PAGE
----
The Four Horsemen of the Apocalypse is a novel by the Spanish author Vicente Blasco Ibáñez, first published in 1916, which tells a tangled story of the French and German sons-in-law of an Argentine land. -owner who finds himself fighting on opposite sides in World War I.
Summary and Synopsis
A Frenchman named Marcelo Desnoyers traveled to Argentina in 1870, and married the oldest daughter of Julio Madariaga, the owner of a ranch. Finally, Marcelo, his wife and children, Julio and Chichi, return to France and live in a mansion in Paris. Julio turns out to be a pampered and lazy young man who avoids commitments and flirts with a married woman named Marguerite Laurier.
Meanwhile, Madariaga’s youngest daughter has married a German man named Karl Hartrott, and the Hartrotts return to Germany. The Desnoyers family and the Hartrott family face each other with the start of the First World War. However, Julius Desnoyers initially shows no interest in the war, while Hartrott’s family enthusiastically supports the German cause. Only after Marguerite, Julio’s mistress, lavishes attention on her husband after the latter is wounded in battle, Julio is forced to participate in the war.
While young Julio Desnoyers serves as a soldier, old Marcelo Desnoyers leaves the shelter and returns to his mansion, where he watches the German soldiers advance and eventually loot their belongings and eat their food. Finally, the French soldiers push back the German soldiers, and Marcelo chooses to defend a German man who had previously saved his life.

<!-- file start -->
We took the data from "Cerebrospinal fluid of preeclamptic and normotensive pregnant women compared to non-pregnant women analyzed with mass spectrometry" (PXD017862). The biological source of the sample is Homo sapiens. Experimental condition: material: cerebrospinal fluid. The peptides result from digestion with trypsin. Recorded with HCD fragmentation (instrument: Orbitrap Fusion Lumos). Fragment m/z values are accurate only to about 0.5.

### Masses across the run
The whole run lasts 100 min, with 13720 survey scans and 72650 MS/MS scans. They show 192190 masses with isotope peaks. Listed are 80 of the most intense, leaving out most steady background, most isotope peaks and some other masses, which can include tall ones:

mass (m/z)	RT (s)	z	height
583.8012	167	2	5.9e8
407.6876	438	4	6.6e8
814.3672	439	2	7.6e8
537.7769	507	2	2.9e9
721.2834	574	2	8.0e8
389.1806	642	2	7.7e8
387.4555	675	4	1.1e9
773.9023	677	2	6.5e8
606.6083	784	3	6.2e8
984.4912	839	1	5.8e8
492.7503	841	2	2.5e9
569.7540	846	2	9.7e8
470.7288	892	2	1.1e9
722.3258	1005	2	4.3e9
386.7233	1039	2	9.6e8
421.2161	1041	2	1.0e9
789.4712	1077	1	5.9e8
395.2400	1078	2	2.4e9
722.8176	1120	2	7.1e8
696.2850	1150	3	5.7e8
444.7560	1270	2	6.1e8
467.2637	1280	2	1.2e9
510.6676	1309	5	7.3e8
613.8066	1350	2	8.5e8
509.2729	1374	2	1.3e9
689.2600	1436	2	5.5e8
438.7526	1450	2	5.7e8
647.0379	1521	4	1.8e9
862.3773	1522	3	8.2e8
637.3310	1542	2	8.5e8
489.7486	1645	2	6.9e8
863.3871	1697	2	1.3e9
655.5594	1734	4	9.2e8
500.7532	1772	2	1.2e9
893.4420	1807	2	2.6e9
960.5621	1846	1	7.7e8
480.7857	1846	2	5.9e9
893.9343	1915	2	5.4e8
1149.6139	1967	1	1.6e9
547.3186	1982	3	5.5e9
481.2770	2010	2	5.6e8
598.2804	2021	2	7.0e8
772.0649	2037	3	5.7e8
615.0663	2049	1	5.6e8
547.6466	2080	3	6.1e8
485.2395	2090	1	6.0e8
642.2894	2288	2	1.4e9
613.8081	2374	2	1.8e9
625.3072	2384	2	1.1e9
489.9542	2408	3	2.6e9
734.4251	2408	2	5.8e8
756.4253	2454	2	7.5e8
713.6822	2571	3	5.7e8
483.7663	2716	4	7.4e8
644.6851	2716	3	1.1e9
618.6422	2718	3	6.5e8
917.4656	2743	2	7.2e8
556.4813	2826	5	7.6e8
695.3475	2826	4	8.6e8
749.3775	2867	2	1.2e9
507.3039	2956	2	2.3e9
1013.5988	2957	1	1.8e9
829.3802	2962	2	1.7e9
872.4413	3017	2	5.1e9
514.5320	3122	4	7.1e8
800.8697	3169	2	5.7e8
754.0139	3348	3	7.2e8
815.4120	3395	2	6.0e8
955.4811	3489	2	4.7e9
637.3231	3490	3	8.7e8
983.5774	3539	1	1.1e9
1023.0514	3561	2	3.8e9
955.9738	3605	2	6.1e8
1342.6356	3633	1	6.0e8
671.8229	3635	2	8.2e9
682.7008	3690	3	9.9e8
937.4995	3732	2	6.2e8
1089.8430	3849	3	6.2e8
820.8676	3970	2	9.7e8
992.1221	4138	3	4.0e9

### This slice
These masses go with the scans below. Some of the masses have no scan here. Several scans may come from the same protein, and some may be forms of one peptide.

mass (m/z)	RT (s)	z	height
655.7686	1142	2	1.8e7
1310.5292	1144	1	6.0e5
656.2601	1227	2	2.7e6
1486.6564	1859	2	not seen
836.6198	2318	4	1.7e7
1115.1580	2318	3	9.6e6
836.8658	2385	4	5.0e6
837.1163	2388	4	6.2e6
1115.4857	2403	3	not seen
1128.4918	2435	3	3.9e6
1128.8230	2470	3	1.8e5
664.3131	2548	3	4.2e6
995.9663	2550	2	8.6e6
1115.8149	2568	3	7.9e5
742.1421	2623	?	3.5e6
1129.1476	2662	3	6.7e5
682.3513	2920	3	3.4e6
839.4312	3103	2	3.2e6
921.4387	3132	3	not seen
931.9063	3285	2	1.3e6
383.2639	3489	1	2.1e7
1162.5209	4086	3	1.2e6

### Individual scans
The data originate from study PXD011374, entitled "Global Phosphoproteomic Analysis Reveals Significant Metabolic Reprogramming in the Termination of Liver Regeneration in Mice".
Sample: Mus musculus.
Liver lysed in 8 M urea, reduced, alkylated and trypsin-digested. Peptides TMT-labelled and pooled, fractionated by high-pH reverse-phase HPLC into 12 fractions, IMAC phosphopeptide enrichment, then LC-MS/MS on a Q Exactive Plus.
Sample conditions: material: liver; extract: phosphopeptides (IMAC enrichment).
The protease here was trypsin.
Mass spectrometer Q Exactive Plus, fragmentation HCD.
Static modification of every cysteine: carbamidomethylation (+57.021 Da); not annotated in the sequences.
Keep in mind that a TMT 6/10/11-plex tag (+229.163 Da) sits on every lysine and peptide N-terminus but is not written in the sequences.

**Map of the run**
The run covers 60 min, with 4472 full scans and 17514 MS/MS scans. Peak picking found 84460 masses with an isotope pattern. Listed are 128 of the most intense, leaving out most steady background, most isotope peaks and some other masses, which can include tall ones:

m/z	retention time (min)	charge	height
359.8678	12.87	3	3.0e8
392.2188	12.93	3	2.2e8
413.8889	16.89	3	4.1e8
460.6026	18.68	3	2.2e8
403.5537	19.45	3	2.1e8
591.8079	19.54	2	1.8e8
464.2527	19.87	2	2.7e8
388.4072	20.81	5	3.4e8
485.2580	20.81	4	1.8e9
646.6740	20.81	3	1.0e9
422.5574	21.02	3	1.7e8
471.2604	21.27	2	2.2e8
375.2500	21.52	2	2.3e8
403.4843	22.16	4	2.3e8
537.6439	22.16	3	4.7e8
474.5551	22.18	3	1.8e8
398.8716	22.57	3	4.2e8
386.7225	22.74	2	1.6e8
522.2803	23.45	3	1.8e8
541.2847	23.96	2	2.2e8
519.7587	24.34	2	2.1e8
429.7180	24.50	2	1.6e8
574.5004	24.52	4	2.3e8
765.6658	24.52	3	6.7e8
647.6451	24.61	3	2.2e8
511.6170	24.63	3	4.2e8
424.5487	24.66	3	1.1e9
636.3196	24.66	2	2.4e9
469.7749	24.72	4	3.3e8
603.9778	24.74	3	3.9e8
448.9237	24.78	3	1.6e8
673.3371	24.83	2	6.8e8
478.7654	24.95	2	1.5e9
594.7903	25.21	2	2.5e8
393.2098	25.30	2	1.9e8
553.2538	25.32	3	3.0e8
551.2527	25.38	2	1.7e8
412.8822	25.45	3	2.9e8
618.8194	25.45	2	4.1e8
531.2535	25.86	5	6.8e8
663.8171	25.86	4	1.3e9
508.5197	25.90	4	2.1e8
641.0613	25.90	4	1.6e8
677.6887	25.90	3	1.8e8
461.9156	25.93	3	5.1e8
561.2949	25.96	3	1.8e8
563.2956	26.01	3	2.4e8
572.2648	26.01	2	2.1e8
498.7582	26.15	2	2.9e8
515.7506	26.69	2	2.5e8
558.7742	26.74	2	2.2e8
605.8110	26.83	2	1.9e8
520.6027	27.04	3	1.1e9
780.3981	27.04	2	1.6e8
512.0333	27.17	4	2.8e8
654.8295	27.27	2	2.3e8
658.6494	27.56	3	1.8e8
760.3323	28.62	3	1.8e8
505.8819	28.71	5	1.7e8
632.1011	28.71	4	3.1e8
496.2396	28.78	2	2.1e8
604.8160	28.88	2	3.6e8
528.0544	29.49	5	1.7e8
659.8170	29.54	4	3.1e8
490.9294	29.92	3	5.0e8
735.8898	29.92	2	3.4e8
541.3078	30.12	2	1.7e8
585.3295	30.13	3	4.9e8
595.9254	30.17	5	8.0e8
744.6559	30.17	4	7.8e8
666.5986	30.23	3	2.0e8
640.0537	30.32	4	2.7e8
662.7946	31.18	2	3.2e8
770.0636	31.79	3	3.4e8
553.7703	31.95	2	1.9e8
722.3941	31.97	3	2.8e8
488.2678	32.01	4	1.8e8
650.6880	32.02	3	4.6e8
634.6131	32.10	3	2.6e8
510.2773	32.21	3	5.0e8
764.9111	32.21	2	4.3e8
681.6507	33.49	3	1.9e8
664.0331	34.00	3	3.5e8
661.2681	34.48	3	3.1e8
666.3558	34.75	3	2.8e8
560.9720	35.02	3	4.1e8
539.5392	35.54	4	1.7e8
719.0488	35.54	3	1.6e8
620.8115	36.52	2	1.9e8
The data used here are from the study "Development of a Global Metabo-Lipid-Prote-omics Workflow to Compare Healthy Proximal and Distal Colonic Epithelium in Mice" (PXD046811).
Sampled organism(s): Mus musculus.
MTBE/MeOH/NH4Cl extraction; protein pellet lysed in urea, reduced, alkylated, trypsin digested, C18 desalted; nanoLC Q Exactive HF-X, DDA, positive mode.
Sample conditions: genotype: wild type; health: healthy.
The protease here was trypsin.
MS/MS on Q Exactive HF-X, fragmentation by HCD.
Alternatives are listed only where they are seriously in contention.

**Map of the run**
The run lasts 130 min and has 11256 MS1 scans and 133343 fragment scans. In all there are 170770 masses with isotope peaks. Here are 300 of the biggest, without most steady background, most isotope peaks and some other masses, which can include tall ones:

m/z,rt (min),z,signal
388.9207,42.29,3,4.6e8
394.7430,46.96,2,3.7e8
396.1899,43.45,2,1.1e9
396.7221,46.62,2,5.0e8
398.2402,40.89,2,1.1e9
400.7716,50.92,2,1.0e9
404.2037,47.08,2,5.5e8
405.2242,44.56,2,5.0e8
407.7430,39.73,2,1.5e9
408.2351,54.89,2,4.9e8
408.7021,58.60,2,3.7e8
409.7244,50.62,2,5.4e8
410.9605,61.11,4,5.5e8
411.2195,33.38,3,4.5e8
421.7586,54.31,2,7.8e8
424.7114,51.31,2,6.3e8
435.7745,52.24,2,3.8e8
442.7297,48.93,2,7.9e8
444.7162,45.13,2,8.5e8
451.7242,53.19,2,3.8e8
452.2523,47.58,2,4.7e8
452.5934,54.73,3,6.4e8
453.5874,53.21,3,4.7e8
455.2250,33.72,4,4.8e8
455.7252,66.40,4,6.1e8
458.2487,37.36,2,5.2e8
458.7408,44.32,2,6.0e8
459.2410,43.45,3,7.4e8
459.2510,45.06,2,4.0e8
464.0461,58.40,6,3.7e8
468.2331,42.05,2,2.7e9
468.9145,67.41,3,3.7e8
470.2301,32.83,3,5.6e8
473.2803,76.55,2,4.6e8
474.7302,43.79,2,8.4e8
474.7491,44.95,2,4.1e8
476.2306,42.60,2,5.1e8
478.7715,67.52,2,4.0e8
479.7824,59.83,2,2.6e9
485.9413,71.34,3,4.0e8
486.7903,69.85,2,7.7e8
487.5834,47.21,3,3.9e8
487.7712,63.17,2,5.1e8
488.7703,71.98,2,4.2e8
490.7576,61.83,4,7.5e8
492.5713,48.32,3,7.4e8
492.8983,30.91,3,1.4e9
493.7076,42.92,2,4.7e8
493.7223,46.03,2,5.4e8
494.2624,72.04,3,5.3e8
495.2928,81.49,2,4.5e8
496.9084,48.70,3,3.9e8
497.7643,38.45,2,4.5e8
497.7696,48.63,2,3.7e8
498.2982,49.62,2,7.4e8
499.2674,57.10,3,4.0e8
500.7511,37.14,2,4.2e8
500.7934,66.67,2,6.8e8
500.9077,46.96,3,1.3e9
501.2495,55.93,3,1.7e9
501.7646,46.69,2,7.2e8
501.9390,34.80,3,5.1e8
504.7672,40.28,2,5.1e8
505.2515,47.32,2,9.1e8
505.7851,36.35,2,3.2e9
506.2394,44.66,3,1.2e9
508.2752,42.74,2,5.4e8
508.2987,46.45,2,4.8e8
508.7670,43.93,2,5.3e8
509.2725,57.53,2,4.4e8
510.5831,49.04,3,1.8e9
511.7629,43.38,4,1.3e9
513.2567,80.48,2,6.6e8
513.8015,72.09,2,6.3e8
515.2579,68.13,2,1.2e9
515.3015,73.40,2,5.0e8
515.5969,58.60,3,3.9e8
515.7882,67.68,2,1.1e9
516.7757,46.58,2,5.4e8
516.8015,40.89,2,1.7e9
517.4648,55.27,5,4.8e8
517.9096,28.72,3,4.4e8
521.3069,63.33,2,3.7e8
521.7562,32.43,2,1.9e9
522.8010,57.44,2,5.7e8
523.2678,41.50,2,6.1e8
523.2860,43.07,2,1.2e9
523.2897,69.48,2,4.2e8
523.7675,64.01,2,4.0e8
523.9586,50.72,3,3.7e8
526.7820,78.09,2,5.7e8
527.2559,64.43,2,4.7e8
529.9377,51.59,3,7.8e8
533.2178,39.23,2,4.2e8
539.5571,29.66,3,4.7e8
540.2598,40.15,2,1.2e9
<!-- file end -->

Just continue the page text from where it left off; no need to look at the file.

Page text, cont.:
Julio Desnoyers returns to his family, wounded in a battle but praised for his courage, and quickly prepares himself to continue fighting. At the end of the war, Julio is killed in battle. The novel ends with Marcelo at his son’s grave, regretting that if his daughter, Chichi, has children, they will not bear the name “Desnoyers”. Marcelo discovers that Hartrott has also lost a son in the war.
The allegorical reference to the Four Horsemen of the Apocalypse is declared by “Tchernoff”, a man who occupies one of the rooms of the apartment building where Julio resides. Tchernoff is “a Russian or Pole who almost always returned with a packet of books, and spent many hours writing near the patio window” (despite the initial ambiguity as to his nationality, he has since been described as Russian and socialist).
At the end of Part I, when Tchernoff, Julius Desnoyers, and their friend Argensola watch the French soldiers depart for battle, the drunken Tchernoff begins a wild monologue: